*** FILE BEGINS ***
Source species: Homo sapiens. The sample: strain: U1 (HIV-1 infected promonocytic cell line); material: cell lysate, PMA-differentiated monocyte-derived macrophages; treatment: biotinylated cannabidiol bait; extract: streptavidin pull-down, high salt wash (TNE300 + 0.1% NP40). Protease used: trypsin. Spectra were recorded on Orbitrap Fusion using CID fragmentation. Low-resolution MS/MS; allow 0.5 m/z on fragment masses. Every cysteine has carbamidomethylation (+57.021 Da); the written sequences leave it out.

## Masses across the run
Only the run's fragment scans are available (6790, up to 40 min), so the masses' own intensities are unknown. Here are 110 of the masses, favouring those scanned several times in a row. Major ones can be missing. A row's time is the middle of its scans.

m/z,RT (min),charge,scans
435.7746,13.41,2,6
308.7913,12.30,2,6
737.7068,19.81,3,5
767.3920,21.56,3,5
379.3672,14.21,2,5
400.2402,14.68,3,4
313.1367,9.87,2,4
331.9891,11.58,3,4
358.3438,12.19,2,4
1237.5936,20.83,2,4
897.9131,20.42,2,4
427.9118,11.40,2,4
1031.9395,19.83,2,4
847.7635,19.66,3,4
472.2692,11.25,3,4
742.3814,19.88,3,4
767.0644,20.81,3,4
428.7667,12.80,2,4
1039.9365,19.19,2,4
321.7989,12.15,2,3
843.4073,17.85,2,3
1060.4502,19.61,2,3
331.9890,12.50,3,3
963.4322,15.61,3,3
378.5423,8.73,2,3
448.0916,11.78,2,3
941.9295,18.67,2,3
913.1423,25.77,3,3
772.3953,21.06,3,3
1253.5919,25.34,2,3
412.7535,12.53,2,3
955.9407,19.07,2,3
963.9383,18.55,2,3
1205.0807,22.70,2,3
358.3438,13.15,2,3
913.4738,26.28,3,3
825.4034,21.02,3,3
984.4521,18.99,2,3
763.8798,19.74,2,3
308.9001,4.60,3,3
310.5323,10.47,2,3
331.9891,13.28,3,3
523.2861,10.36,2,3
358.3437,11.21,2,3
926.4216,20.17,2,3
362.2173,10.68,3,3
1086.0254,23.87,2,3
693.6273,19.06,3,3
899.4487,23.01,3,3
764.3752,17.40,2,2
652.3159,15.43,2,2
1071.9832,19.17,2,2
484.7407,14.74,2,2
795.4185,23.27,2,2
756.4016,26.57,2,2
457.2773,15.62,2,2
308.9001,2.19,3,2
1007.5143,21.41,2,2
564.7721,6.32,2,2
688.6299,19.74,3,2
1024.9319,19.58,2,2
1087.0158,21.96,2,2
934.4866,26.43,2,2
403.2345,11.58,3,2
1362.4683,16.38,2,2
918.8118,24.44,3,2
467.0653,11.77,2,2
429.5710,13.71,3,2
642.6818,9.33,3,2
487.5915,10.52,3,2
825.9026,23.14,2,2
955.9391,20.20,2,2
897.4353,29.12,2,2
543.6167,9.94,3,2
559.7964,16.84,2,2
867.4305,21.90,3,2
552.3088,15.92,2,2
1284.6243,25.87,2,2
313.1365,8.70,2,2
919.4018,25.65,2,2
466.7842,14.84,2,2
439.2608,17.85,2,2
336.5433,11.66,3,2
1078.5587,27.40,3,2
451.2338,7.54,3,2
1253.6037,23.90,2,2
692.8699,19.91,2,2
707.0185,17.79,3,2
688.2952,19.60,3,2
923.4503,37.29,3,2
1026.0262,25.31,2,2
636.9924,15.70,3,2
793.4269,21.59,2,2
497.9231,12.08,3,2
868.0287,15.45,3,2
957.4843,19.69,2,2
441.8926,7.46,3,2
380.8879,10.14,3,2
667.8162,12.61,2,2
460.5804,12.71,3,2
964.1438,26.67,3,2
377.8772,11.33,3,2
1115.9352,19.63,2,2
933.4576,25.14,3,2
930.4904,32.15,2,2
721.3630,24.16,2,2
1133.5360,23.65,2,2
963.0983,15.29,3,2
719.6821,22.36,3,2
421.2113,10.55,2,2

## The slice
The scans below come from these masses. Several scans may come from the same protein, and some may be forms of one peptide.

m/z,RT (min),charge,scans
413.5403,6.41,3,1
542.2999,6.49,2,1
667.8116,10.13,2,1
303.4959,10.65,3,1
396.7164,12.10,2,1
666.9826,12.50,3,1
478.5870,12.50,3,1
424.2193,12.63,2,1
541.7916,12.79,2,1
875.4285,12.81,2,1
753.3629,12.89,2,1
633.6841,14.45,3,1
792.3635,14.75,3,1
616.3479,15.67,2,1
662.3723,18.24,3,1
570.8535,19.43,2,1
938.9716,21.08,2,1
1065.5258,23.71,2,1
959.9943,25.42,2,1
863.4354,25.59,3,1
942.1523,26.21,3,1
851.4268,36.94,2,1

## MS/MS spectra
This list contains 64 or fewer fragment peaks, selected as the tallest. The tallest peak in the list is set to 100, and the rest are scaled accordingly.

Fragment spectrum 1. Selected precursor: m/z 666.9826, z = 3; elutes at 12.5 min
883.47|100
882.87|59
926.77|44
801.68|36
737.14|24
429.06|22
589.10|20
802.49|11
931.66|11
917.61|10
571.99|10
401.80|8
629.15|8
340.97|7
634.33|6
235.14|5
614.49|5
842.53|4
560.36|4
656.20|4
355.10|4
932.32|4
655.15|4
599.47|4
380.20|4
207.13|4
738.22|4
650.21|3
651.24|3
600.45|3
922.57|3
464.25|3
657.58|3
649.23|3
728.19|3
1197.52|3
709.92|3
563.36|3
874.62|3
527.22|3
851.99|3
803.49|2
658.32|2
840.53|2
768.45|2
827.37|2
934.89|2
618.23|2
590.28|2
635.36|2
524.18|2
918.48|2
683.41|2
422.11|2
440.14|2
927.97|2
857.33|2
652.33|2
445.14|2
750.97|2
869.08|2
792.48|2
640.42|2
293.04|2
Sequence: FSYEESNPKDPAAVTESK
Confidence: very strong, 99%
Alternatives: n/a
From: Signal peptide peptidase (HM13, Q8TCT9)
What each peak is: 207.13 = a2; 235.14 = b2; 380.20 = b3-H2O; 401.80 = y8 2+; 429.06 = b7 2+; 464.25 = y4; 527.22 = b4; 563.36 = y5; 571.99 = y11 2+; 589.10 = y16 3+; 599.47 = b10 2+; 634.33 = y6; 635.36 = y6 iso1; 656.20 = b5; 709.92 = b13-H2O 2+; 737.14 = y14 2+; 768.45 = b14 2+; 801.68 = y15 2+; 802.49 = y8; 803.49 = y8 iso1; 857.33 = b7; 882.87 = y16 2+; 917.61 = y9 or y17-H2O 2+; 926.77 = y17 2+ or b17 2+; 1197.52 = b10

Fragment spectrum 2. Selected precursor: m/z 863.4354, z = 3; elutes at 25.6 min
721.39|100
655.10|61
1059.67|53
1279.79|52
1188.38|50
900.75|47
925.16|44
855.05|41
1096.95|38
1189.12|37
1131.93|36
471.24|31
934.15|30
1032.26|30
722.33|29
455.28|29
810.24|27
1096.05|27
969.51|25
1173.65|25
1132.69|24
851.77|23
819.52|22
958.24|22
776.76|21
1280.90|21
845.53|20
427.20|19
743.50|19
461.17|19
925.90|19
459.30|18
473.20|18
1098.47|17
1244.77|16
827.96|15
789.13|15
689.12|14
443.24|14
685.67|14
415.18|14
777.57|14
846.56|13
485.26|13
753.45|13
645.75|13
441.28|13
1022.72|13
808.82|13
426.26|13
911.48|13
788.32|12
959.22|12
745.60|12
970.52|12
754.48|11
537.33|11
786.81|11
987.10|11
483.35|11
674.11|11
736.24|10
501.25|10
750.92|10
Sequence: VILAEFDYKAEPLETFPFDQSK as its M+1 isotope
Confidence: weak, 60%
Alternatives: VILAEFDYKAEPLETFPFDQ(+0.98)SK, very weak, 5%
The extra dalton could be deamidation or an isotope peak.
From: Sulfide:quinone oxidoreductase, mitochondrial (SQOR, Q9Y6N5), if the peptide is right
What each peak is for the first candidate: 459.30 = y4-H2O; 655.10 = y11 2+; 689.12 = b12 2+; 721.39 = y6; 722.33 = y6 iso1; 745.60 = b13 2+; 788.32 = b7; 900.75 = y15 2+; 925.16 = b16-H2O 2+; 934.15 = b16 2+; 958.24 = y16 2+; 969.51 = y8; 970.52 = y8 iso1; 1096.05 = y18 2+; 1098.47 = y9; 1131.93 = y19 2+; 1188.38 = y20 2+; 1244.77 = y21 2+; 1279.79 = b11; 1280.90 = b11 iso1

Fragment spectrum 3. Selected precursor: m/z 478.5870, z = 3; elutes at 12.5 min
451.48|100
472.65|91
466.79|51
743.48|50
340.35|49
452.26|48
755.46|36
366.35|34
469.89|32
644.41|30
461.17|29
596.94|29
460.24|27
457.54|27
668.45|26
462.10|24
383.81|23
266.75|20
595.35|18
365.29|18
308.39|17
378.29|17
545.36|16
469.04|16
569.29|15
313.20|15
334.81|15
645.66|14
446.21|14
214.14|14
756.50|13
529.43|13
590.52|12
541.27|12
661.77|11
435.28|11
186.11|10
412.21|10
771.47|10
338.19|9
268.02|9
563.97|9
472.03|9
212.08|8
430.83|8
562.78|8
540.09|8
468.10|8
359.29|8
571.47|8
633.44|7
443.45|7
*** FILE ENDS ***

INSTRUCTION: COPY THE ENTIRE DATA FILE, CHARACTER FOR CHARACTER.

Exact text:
Source species: Homo sapiens. The sample: strain: U1 (HIV-1 infected promonocytic cell line); material: cell lysate, PMA-differentiated monocyte-derived macrophages; treatment: biotinylated cannabidiol bait; extract: streptavidin pull-down, high salt wash (TNE300 + 0.1% NP40). Protease used: trypsin. Spectra were recorded on Orbitrap Fusion using CID fragmentation. Low-resolution MS/MS; allow 0.5 m/z on fragment masses. Every cysteine has carbamidomethylation (+57.021 Da); the written sequences leave it out.

## Masses across the run
Only the run's fragment scans are available (6790, up to 40 min), so the masses' own intensities are unknown. Here are 110 of the masses, favouring those scanned several times in a row. Major ones can be missing. A row's time is the middle of its scans.

m/z,RT (min),charge,scans
435.7746,13.41,2,6
308.7913,12.30,2,6
737.7068,19.81,3,5
767.3920,21.56,3,5
379.3672,14.21,2,5
400.2402,14.68,3,4
313.1367,9.87,2,4
331.9891,11.58,3,4
358.3438,12.19,2,4
1237.5936,20.83,2,4
897.9131,20.42,2,4
427.9118,11.40,2,4
1031.9395,19.83,2,4
847.7635,19.66,3,4
472.2692,11.25,3,4
742.3814,19.88,3,4
767.0644,20.81,3,4
428.7667,12.80,2,4
1039.9365,19.19,2,4
321.7989,12.15,2,3
843.4073,17.85,2,3
1060.4502,19.61,2,3
331.9890,12.50,3,3
963.4322,15.61,3,3
378.5423,8.73,2,3
448.0916,11.78,2,3
941.9295,18.67,2,3
913.1423,25.77,3,3
772.3953,21.06,3,3
1253.5919,25.34,2,3
412.7535,12.53,2,3
955.9407,19.07,2,3
963.9383,18.55,2,3
1205.0807,22.70,2,3
358.3438,13.15,2,3
913.4738,26.28,3,3
825.4034,21.02,3,3
984.4521,18.99,2,3
763.8798,19.74,2,3
308.9001,4.60,3,3
310.5323,10.47,2,3
331.9891,13.28,3,3
523.2861,10.36,2,3
358.3437,11.21,2,3
926.4216,20.17,2,3
362.2173,10.68,3,3
1086.0254,23.87,2,3
693.6273,19.06,3,3
899.4487,23.01,3,3
764.3752,17.40,2,2
652.3159,15.43,2,2
1071.9832,19.17,2,2
484.7407,14.74,2,2
795.4185,23.27,2,2
756.4016,26.57,2,2
457.2773,15.62,2,2
308.9001,2.19,3,2
1007.5143,21.41,2,2
564.7721,6.32,2,2
688.6299,19.74,3,2
1024.9319,19.58,2,2
1087.0158,21.96,2,2
934.4866,26.43,2,2
403.2345,11.58,3,2
1362.4683,16.38,2,2
918.8118,24.44,3,2
467.0653,11.77,2,2
429.5710,13.71,3,2
642.6818,9.33,3,2
487.5915,10.52,3,2
825.9026,23.14,2,2
955.9391,20.20,2,2
897.4353,29.12,2,2
543.6167,9.94,3,2
559.7964,16.84,2,2
867.4305,21.90,3,2
552.3088,15.92,2,2
1284.6243,25.87,2,2
313.1365,8.70,2,2
919.4018,25.65,2,2
466.7842,14.84,2,2
439.2608,17.85,2,2
336.5433,11.66,3,2
1078.5587,27.40,3,2
451.2338,7.54,3,2
1253.6037,23.90,2,2
692.8699,19.91,2,2
707.0185,17.79,3,2
688.2952,19.60,3,2
923.4503,37.29,3,2
1026.0262,25.31,2,2
636.9924,15.70,3,2
793.4269,21.59,2,2
497.9231,12.08,3,2
868.0287,15.45,3,2
957.4843,19.69,2,2
441.8926,7.46,3,2
380.8879,10.14,3,2
667.8162,12.61,2,2
460.5804,12.71,3,2
964.1438,26.67,3,2
377.8772,11.33,3,2
1115.9352,19.63,2,2
933.4576,25.14,3,2
930.4904,32.15,2,2
721.3630,24.16,2,2
1133.5360,23.65,2,2
963.0983,15.29,3,2
719.6821,22.36,3,2
421.2113,10.55,2,2

## The slice
The scans below come from these masses. Several scans may come from the same protein, and some may be forms of one peptide.

m/z,RT (min),charge,scans
413.5403,6.41,3,1
542.2999,6.49,2,1
667.8116,10.13,2,1
303.4959,10.65,3,1
396.7164,12.10,2,1
666.9826,12.50,3,1
478.5870,12.50,3,1
424.2193,12.63,2,1
541.7916,12.79,2,1
875.4285,12.81,2,1
753.3629,12.89,2,1
633.6841,14.45,3,1
792.3635,14.75,3,1
616.3479,15.67,2,1
662.3723,18.24,3,1
570.8535,19.43,2,1
938.9716,21.08,2,1
1065.5258,23.71,2,1
959.9943,25.42,2,1
863.4354,25.59,3,1
942.1523,26.21,3,1
851.4268,36.94,2,1

## MS/MS spectra
This list contains 64 or fewer fragment peaks, selected as the tallest. The tallest peak in the list is set to 100, and the rest are scaled accordingly.

Fragment spectrum 1. Selected precursor: m/z 666.9826, z = 3; elutes at 12.5 min
883.47|100
882.87|59
926.77|44
801.68|36
737.14|24
429.06|22
589.10|20
802.49|11
931.66|11
917.61|10
571.99|10
401.80|8
629.15|8
340.97|7
634.33|6
235.14|5
614.49|5
842.53|4
560.36|4
656.20|4
355.10|4
932.32|4
655.15|4
599.47|4
380.20|4
207.13|4
738.22|4
650.21|3
651.24|3
600.45|3
922.57|3
464.25|3
657.58|3
649.23|3
728.19|3
1197.52|3
709.92|3
563.36|3
874.62|3
527.22|3
851.99|3
803.49|2
658.32|2
840.53|2
768.45|2
827.37|2
934.89|2
618.23|2
590.28|2
635.36|2
524.18|2
918.48|2
683.41|2
422.11|2
440.14|2
927.97|2
857.33|2
652.33|2
445.14|2
750.97|2
869.08|2
792.48|2
640.42|2
293.04|2
Sequence: FSYEESNPKDPAAVTESK
Confidence: very strong, 99%
Alternatives: n/a
From: Signal peptide peptidase (HM13, Q8TCT9)
What each peak is: 207.13 = a2; 235.14 = b2; 380.20 = b3-H2O; 401.80 = y8 2+; 429.06 = b7 2+; 464.25 = y4; 527.22 = b4; 563.36 = y5; 571.99 = y11 2+; 589.10 = y16 3+; 599.47 = b10 2+; 634.33 = y6; 635.36 = y6 iso1; 656.20 = b5; 709.92 = b13-H2O 2+; 737.14 = y14 2+; 768.45 = b14 2+; 801.68 = y15 2+; 802.49 = y8; 803.49 = y8 iso1; 857.33 = b7; 882.87 = y16 2+; 917.61 = y9 or y17-H2O 2+; 926.77 = y17 2+ or b17 2+; 1197.52 = b10

Fragment spectrum 2. Selected precursor: m/z 863.4354, z = 3; elutes at 25.6 min
721.39|100
655.10|61
1059.67|53
1279.79|52
1188.38|50
900.75|47
925.16|44
855.05|41
1096.95|38
1189.12|37
1131.93|36
471.24|31
934.15|30
1032.26|30
722.33|29
455.28|29
810.24|27
1096.05|27
969.51|25
1173.65|25
1132.69|24
851.77|23
819.52|22
958.24|22
776.76|21
1280.90|21
845.53|20
427.20|19
743.50|19
461.17|19
925.90|19
459.30|18
473.20|18
1098.47|17
1244.77|16
827.96|15
789.13|15
689.12|14
443.24|14
685.67|14
415.18|14
777.57|14
846.56|13
485.26|13
753.45|13
645.75|13
441.28|13
1022.72|13
808.82|13
426.26|13
911.48|13
788.32|12
959.22|12
745.60|12
970.52|12
754.48|11
537.33|11
786.81|11
987.10|11
483.35|11
674.11|11
736.24|10
501.25|10
750.92|10
Sequence: VILAEFDYKAEPLETFPFDQSK as its M+1 isotope
Confidence: weak, 60%
Alternatives: VILAEFDYKAEPLETFPFDQ(+0.98)SK, very weak, 5%
The extra dalton could be deamidation or an isotope peak.
From: Sulfide:quinone oxidoreductase, mitochondrial (SQOR, Q9Y6N5), if the peptide is right
What each peak is for the first candidate: 459.30 = y4-H2O; 655.10 = y11 2+; 689.12 = b12 2+; 721.39 = y6; 722.33 = y6 iso1; 745.60 = b13 2+; 788.32 = b7; 900.75 = y15 2+; 925.16 = b16-H2O 2+; 934.15 = b16 2+; 958.24 = y16 2+; 969.51 = y8; 970.52 = y8 iso1; 1096.05 = y18 2+; 1098.47 = y9; 1131.93 = y19 2+; 1188.38 = y20 2+; 1244.77 = y21 2+; 1279.79 = b11; 1280.90 = b11 iso1

Fragment spectrum 3. Selected precursor: m/z 478.5870, z = 3; elutes at 12.5 min
451.48|100
472.65|91
466.79|51
743.48|50
340.35|49
452.26|48
755.46|36
366.35|34
469.89|32
644.41|30
461.17|29
596.94|29
460.24|27
457.54|27
668.45|26
462.10|24
383.81|23
266.75|20
595.35|18
365.29|18
308.39|17
378.29|17
545.36|16
469.04|16
569.29|15
313.20|15
334.81|15
645.66|14
446.21|14
214.14|14
756.50|13
529.43|13
590.52|12
541.27|12
661.77|11
435.28|11
186.11|10
412.21|10
771.47|10
338.19|9
268.02|9
563.97|9
472.03|9
212.08|8
430.83|8
562.78|8
540.09|8
468.10|8
359.29|8
571.47|8
633.44|7
443.45|7